Thursday, October 5, 2017

I quit

Every now and then, sometimes once a week, I'm ready to quit. Throw in the towel, enroll the kids in a traditional school and get a full time job.

Sounds like bliss - Crazy hour in the morning getting everyone out, then 8 straight hours of no sibling arguments, no six year olds screaming, no teenage snarky comments, no tears, no impenetrable learning concepts, nothing. Of course, followed by a couple crazy hours in the evening of homework and sports and dinner and bedtime.

And yet, I press on. For 20 years now I've been pressing on as a stay at home mom. The rewards are there, but not always easy to spot. But, God has clearly called me (us) to this and I know I need to persevere.

Today I really struggle. Kids in tears, me biting my tongue, school seeming impossible.

Fortunately, God gave me some nuggets earlier this week that I'm clinging to.

First, a precious but brief conversation with another homeschool mom recognizing the tantalizing appeal of work outside the home. It's a temptation that pulls our hearts where they don't belong. Maybe not for all, but for me I know I've seen that sense of satisfaction in some outside source as one that just drags me into greater discontent at home. Instead of freeing me to sink back into motherhood after a little reprieve it stirs up greater and greater craving for life "outside."

Second, a sweet snippet in the sermon this weekend about over-spiritualizing eternal rewards. He warned of a trap that Christians fall into and I noted especially in my own life. Throughout the Bible God promises rewards - heaven, peace, crowns, "Well Done," and more for a life well lived. Yet, I often choose to focus on "eternal" rewards in a very broad sense and feel like focusing too much on anything I receive personally is selfish and lacking humility, hense diminishing the reward.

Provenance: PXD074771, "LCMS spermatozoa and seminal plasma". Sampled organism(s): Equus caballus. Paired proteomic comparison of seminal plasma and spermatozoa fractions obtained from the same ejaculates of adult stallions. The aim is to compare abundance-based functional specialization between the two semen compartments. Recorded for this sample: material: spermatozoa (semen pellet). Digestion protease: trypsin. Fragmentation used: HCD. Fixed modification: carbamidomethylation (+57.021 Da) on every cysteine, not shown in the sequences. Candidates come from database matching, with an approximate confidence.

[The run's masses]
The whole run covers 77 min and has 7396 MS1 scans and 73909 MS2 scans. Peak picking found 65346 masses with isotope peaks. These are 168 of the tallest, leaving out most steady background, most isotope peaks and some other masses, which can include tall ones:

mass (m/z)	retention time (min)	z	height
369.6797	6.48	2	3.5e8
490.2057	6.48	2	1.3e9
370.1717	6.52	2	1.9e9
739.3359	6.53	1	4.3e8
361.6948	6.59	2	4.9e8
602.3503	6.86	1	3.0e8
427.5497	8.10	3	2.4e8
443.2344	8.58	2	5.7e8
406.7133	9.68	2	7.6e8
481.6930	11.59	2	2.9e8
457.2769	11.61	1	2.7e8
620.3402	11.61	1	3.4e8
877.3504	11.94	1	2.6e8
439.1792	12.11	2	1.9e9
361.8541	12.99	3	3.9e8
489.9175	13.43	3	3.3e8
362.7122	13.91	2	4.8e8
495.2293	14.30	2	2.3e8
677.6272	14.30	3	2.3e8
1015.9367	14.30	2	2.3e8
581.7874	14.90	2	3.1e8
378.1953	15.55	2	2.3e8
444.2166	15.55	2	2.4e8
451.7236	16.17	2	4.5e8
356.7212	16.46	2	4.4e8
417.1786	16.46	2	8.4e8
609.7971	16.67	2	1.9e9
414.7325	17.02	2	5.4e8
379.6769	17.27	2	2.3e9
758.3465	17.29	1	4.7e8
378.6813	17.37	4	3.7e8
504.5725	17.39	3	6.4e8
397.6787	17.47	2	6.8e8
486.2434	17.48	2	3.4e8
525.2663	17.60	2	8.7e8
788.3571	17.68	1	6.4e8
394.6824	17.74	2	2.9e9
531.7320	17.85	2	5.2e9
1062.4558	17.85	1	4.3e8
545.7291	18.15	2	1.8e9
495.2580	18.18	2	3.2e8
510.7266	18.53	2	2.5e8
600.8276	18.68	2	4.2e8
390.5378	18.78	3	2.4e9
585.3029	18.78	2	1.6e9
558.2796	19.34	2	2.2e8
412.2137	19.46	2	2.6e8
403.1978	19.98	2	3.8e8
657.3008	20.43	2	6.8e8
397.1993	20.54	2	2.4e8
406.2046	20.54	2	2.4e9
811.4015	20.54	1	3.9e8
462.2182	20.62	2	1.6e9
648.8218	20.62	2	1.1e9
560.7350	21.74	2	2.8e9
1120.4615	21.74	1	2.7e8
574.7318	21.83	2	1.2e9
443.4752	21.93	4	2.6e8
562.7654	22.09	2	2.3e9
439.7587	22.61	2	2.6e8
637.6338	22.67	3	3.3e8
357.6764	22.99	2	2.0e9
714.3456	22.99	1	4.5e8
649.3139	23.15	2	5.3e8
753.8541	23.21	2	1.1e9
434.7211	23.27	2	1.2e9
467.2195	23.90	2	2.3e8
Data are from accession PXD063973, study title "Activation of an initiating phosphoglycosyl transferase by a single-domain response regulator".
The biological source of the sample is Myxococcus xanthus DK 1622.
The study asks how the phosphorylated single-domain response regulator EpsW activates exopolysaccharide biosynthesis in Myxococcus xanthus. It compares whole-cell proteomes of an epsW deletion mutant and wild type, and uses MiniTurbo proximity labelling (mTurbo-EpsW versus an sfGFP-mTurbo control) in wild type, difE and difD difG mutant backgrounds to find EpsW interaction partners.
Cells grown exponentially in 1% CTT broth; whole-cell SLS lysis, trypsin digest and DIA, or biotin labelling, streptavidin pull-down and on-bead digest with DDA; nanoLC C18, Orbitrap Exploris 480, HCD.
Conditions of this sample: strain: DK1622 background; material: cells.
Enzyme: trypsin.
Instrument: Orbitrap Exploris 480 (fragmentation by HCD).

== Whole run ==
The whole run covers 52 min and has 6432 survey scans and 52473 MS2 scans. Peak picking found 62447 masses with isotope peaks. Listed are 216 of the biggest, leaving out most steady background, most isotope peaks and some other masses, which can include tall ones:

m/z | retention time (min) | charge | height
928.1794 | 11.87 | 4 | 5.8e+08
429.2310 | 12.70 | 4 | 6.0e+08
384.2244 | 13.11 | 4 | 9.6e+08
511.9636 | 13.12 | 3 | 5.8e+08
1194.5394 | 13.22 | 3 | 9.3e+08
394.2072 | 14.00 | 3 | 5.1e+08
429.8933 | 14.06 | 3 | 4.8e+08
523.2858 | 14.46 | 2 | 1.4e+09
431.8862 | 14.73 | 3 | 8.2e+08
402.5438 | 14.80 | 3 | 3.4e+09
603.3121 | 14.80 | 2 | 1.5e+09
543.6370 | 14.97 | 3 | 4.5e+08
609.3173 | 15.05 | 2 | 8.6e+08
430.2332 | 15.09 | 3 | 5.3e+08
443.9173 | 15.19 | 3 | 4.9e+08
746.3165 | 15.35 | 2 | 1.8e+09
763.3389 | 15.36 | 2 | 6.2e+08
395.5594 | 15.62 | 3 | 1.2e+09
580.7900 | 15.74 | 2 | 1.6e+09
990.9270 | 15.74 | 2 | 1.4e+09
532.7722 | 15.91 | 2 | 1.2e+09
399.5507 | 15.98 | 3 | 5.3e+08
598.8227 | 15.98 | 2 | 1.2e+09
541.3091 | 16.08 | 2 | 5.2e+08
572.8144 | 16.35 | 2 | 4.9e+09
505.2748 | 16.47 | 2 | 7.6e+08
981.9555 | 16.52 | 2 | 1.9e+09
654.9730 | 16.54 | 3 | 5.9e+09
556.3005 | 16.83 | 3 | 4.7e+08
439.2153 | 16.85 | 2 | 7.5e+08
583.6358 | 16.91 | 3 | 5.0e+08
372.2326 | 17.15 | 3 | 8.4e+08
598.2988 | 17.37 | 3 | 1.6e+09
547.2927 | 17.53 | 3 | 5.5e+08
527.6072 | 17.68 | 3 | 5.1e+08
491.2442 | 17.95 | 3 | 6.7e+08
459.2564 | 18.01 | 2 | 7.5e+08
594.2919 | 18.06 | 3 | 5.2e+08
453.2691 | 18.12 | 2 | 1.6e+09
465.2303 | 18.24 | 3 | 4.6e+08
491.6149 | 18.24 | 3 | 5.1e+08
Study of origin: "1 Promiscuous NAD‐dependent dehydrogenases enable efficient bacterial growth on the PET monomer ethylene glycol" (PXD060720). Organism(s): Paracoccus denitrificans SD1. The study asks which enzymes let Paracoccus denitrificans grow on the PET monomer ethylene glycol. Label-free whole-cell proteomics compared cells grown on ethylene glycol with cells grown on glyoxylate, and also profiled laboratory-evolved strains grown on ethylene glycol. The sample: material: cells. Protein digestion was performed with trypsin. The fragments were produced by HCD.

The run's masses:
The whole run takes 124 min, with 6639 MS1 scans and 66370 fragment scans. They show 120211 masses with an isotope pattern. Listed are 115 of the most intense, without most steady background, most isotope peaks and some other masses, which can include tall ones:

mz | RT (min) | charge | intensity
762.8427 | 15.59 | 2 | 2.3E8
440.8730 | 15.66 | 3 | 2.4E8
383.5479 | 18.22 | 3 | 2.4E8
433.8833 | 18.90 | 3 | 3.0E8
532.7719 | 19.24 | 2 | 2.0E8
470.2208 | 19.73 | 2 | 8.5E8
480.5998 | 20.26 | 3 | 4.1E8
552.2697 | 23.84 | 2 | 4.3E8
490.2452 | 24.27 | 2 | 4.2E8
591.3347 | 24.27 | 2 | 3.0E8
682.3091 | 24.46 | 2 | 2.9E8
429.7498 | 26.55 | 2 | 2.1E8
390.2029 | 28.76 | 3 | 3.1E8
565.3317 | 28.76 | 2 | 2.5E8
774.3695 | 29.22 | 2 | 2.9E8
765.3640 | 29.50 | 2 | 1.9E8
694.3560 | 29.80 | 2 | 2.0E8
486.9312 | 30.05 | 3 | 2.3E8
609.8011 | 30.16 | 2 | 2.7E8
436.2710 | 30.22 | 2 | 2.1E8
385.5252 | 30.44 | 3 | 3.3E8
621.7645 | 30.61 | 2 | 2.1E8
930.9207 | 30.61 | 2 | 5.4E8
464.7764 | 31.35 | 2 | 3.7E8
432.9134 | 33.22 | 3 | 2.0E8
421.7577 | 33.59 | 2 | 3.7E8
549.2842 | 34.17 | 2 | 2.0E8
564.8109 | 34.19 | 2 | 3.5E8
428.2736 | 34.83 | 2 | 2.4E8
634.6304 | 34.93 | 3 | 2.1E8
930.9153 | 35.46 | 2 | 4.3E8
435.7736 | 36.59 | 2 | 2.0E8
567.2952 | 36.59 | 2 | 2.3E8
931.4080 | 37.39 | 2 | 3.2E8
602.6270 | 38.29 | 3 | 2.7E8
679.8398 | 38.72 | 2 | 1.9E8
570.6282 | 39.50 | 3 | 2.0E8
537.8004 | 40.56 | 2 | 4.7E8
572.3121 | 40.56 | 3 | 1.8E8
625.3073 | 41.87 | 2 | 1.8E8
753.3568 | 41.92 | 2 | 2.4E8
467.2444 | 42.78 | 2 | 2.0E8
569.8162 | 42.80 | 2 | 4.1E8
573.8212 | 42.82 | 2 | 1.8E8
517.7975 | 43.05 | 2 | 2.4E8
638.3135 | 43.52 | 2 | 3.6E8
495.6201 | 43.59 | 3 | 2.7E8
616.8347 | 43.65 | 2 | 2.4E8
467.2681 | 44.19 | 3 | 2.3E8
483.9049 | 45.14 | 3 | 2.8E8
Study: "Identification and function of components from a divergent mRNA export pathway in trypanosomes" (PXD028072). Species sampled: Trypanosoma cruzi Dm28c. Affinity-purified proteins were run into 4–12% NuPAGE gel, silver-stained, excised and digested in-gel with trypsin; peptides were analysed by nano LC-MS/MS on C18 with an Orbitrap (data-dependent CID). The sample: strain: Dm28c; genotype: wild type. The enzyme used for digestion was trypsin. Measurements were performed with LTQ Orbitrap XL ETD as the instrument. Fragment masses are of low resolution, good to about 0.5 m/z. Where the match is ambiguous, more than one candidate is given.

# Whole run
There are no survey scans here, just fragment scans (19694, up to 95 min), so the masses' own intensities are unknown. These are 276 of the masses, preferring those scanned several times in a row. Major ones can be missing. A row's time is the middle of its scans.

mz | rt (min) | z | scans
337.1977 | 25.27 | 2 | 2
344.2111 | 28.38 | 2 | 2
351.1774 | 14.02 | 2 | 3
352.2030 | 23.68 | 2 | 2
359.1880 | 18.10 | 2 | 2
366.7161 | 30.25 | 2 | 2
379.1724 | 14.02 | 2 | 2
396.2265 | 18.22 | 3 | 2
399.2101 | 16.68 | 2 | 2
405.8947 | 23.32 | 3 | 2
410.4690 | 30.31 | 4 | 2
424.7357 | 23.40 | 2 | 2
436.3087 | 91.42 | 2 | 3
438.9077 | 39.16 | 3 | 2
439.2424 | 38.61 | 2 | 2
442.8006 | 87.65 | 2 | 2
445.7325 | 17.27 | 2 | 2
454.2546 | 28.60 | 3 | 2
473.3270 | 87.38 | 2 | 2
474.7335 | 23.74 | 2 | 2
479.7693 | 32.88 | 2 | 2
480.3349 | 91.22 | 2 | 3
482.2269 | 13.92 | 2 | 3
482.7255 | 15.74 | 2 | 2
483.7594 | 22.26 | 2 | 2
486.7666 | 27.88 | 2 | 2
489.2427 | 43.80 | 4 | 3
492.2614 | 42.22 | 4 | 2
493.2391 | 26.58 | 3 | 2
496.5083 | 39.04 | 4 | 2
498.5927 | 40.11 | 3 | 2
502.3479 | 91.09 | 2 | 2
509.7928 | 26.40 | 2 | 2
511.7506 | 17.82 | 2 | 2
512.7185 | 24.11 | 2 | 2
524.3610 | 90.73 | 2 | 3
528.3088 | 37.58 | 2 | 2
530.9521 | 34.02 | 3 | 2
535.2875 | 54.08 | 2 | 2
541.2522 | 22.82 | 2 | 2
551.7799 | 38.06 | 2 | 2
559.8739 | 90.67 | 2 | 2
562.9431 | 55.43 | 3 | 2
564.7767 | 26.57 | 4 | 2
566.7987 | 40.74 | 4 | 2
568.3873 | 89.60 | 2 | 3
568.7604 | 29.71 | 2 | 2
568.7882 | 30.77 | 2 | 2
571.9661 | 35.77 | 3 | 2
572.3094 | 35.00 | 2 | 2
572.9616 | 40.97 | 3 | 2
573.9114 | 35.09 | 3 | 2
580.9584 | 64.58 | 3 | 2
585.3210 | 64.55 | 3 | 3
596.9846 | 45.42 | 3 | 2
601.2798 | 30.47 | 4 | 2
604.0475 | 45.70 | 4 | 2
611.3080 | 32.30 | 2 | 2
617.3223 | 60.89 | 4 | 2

Landon pointed out in his sermon that God would not have put them there if he didn't want us to reach for them.

When it's rough, think about the crown.
When discouragement sets in, think about God's affirmation.
When I want to quit remember that mansion in the works.

There is a tangible reward in the next life for persevering in this life. I cannot tell you what a difference that has made in my mental motivation this week and on this day in particular.

Still not easy. But, pressing on because God has clearly shown me His plans and has given the words of affirmation that I need to get through today and try again tomorrow.


Wednesday, July 5, 2017

Sorting out

Writing helps me wrestle through when life makes no sense.

For God alone my soul waits in silence;
    from him comes my salvation.
He alone is my rock and my salvation,
    my fortress; I shall not be greatly shaken.

A deep ache. Jumbled thoughts.  Not greatly shaken, but definitely shaken.

A dear, dear friend lost her husband suddenly yesterday. From the human angle it makes no sense. 

A godly man, accomplishing much for Christ. Testimonies flood facebook of the lives he's touched. He always had a smile, worked to know everyone by name, must've known thousands in this way.

A committed father, with children that still need this direction and wisdom.

A rock for his amazing wife. A life, a marriage, a family used by God in countless ways for many years.

Cut short, from our vantage point. 

Prayers constantly tumble through my thoughts for my friend, for her children, for their future, for continual emotional and material provision. Her faith carries her as only God can. 

Praying for steadfastness for each one. Praying for God's glory to rise undeniably through these coming days and weeks.

Praying for God to be enough in each moment.



Friday, April 14, 2017

Good Friday, through a child's eyes

Kids of various ages and stages have a way of opening our older, dimmed eyes to the world around us.

I remember fondly the second year of our first born's life. His constant discoveries of the world around him drove me to relook at everything from worms to rainbows, from paint to boogers, from toes to eyelashes.